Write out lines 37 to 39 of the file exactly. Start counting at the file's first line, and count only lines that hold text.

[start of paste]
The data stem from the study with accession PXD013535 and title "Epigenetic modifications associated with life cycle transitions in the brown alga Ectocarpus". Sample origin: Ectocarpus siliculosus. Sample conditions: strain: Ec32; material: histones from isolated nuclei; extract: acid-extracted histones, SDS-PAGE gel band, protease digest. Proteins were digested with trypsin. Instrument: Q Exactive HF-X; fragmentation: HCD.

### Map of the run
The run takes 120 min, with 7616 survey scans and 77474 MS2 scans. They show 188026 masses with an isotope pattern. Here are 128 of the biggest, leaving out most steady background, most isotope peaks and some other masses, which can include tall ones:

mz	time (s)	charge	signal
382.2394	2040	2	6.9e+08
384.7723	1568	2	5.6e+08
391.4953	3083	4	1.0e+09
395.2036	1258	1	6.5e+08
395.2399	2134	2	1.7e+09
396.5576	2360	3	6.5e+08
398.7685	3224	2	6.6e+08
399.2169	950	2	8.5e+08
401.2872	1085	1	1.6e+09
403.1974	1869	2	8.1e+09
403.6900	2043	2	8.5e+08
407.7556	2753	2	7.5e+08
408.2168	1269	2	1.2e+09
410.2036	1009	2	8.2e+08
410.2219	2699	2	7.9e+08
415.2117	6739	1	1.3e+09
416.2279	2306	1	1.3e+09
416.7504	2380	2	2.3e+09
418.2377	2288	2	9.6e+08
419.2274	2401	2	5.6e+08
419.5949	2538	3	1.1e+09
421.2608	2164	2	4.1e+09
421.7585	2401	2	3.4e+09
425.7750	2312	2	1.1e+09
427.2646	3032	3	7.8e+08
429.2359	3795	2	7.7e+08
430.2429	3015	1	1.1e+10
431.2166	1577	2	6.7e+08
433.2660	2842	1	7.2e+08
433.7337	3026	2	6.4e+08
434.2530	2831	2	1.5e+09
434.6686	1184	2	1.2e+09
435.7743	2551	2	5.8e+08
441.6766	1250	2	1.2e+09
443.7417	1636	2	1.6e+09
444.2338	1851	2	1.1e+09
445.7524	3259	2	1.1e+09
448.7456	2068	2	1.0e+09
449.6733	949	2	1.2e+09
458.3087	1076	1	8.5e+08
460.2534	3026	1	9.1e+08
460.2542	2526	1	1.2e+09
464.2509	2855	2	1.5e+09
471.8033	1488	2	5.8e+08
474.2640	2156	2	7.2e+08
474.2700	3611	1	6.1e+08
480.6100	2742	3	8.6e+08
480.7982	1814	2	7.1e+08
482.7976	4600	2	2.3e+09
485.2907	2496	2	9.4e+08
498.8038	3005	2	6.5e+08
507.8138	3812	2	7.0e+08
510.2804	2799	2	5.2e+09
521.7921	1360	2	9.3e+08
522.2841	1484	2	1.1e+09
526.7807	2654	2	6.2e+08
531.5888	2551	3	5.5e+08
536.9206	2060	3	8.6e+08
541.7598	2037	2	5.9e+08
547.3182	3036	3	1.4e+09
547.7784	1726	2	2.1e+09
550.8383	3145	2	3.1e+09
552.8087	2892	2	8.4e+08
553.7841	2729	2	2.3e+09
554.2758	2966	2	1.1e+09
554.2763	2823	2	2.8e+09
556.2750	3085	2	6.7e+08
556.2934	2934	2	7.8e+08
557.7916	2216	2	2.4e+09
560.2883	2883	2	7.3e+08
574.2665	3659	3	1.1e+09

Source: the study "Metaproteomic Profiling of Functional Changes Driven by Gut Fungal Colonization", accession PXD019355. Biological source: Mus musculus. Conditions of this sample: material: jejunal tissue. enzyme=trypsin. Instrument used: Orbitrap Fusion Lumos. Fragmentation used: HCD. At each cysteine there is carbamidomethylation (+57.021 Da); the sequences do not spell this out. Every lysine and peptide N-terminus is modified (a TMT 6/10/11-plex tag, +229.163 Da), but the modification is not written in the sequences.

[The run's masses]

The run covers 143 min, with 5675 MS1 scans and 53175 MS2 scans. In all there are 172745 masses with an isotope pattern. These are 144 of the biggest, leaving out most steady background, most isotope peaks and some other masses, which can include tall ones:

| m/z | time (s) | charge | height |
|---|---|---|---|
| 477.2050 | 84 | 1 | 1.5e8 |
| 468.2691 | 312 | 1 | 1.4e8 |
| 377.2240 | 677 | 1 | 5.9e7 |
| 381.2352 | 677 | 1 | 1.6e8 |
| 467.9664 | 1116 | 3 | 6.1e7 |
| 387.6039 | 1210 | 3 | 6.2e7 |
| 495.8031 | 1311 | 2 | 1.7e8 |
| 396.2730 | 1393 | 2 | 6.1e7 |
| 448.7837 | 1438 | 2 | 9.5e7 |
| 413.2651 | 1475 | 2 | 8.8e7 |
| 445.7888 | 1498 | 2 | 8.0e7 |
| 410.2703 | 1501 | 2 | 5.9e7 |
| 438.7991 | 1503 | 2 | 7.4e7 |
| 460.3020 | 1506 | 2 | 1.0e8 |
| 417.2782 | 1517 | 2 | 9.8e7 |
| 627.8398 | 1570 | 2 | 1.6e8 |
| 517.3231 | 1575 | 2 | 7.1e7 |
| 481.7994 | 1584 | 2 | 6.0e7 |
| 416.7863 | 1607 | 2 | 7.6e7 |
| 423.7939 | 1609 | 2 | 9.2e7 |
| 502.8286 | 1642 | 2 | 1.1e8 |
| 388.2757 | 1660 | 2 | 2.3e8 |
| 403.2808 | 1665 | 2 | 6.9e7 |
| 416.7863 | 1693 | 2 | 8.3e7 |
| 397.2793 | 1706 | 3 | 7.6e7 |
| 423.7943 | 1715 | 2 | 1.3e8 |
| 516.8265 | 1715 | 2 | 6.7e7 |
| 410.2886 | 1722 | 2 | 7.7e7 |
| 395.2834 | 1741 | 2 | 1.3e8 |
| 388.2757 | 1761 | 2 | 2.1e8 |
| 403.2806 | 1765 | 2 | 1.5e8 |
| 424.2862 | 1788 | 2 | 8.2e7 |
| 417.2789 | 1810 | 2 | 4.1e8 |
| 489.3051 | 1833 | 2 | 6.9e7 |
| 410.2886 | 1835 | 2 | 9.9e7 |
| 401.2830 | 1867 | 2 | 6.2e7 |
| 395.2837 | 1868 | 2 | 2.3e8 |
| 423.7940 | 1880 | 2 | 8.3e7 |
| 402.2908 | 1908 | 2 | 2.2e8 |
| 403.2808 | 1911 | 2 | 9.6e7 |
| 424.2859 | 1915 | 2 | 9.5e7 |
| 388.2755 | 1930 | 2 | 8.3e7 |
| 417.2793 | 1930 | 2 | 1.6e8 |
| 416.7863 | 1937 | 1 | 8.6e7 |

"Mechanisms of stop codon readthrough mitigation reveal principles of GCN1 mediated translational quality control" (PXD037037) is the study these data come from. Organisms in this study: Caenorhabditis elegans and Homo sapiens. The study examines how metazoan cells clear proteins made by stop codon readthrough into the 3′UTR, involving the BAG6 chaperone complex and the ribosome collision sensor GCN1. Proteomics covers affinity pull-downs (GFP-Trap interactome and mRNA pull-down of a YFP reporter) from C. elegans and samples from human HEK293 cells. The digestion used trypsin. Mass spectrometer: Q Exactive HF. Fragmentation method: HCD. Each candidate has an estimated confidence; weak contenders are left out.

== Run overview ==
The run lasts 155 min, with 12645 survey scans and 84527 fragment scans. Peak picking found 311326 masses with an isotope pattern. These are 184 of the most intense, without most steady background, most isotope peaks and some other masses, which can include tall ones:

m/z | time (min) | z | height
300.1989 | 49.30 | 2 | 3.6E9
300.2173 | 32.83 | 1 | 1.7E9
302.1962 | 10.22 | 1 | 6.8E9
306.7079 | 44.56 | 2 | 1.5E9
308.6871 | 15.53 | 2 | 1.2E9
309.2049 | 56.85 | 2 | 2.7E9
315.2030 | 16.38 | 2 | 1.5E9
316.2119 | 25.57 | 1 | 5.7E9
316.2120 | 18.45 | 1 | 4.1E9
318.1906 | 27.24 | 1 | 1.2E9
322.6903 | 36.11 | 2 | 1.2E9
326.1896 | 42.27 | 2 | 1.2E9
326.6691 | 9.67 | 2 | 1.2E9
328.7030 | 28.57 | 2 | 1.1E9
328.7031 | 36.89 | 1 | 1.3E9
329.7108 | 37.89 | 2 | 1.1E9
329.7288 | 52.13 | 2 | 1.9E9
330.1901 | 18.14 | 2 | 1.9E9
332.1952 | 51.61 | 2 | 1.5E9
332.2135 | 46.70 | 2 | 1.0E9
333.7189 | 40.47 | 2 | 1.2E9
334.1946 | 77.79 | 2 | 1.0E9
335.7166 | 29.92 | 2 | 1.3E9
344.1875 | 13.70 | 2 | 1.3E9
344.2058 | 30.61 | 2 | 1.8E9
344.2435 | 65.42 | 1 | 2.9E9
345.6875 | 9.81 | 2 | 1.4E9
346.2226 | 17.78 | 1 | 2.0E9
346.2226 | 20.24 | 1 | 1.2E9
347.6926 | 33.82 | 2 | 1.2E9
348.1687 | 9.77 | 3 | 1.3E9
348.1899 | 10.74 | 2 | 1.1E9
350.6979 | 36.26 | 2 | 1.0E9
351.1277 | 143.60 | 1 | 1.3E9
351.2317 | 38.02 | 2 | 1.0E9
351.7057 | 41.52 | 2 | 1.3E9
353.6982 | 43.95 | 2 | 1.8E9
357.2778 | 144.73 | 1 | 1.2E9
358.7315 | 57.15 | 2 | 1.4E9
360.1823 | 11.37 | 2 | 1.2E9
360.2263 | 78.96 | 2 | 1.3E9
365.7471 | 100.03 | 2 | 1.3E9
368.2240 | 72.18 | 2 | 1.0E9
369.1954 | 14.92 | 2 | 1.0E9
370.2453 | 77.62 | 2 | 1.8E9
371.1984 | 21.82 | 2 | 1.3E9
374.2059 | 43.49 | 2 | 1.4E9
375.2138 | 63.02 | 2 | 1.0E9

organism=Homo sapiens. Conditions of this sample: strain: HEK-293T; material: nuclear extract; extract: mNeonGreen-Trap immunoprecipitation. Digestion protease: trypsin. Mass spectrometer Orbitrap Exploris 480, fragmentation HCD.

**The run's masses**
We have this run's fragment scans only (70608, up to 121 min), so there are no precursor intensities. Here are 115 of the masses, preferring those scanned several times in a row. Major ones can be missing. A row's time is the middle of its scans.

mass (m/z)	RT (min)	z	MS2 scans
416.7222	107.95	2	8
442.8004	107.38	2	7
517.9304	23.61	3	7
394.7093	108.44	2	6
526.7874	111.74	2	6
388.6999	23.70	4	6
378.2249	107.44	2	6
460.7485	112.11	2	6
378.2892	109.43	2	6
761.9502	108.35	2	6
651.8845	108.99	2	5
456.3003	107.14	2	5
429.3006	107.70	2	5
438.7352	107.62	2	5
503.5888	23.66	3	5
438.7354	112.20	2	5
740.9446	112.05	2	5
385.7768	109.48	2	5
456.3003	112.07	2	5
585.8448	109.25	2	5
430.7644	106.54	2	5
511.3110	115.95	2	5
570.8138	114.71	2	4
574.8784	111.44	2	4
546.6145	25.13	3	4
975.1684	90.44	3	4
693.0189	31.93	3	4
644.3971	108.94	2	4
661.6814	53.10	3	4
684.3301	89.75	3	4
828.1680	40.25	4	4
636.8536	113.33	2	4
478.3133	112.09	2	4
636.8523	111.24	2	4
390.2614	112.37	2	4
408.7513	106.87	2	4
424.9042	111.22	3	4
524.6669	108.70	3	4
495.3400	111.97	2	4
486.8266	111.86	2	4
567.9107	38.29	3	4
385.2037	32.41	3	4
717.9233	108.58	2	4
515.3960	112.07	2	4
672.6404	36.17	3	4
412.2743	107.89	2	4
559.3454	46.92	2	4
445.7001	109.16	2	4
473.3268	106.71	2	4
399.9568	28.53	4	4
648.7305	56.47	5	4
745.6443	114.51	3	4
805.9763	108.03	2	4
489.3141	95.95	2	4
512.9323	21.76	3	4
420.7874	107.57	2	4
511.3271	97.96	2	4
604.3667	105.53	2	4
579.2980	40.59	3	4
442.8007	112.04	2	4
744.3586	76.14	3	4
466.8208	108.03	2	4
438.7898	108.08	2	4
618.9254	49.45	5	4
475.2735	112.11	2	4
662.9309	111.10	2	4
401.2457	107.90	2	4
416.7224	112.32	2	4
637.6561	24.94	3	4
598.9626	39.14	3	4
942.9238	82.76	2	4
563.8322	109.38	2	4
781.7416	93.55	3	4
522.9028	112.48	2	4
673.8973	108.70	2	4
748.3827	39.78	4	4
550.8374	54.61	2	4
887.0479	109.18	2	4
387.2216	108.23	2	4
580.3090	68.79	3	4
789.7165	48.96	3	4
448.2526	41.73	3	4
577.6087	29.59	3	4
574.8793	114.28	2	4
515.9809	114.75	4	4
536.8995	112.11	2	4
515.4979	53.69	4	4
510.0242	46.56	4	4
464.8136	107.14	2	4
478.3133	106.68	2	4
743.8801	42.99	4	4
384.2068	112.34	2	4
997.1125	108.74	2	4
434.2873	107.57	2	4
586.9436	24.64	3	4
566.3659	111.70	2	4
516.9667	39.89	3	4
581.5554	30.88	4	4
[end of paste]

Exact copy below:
435.7743	2551	2	5.8e+08
441.6766	1250	2	1.2e+09
443.7417	1636	2	1.6e+09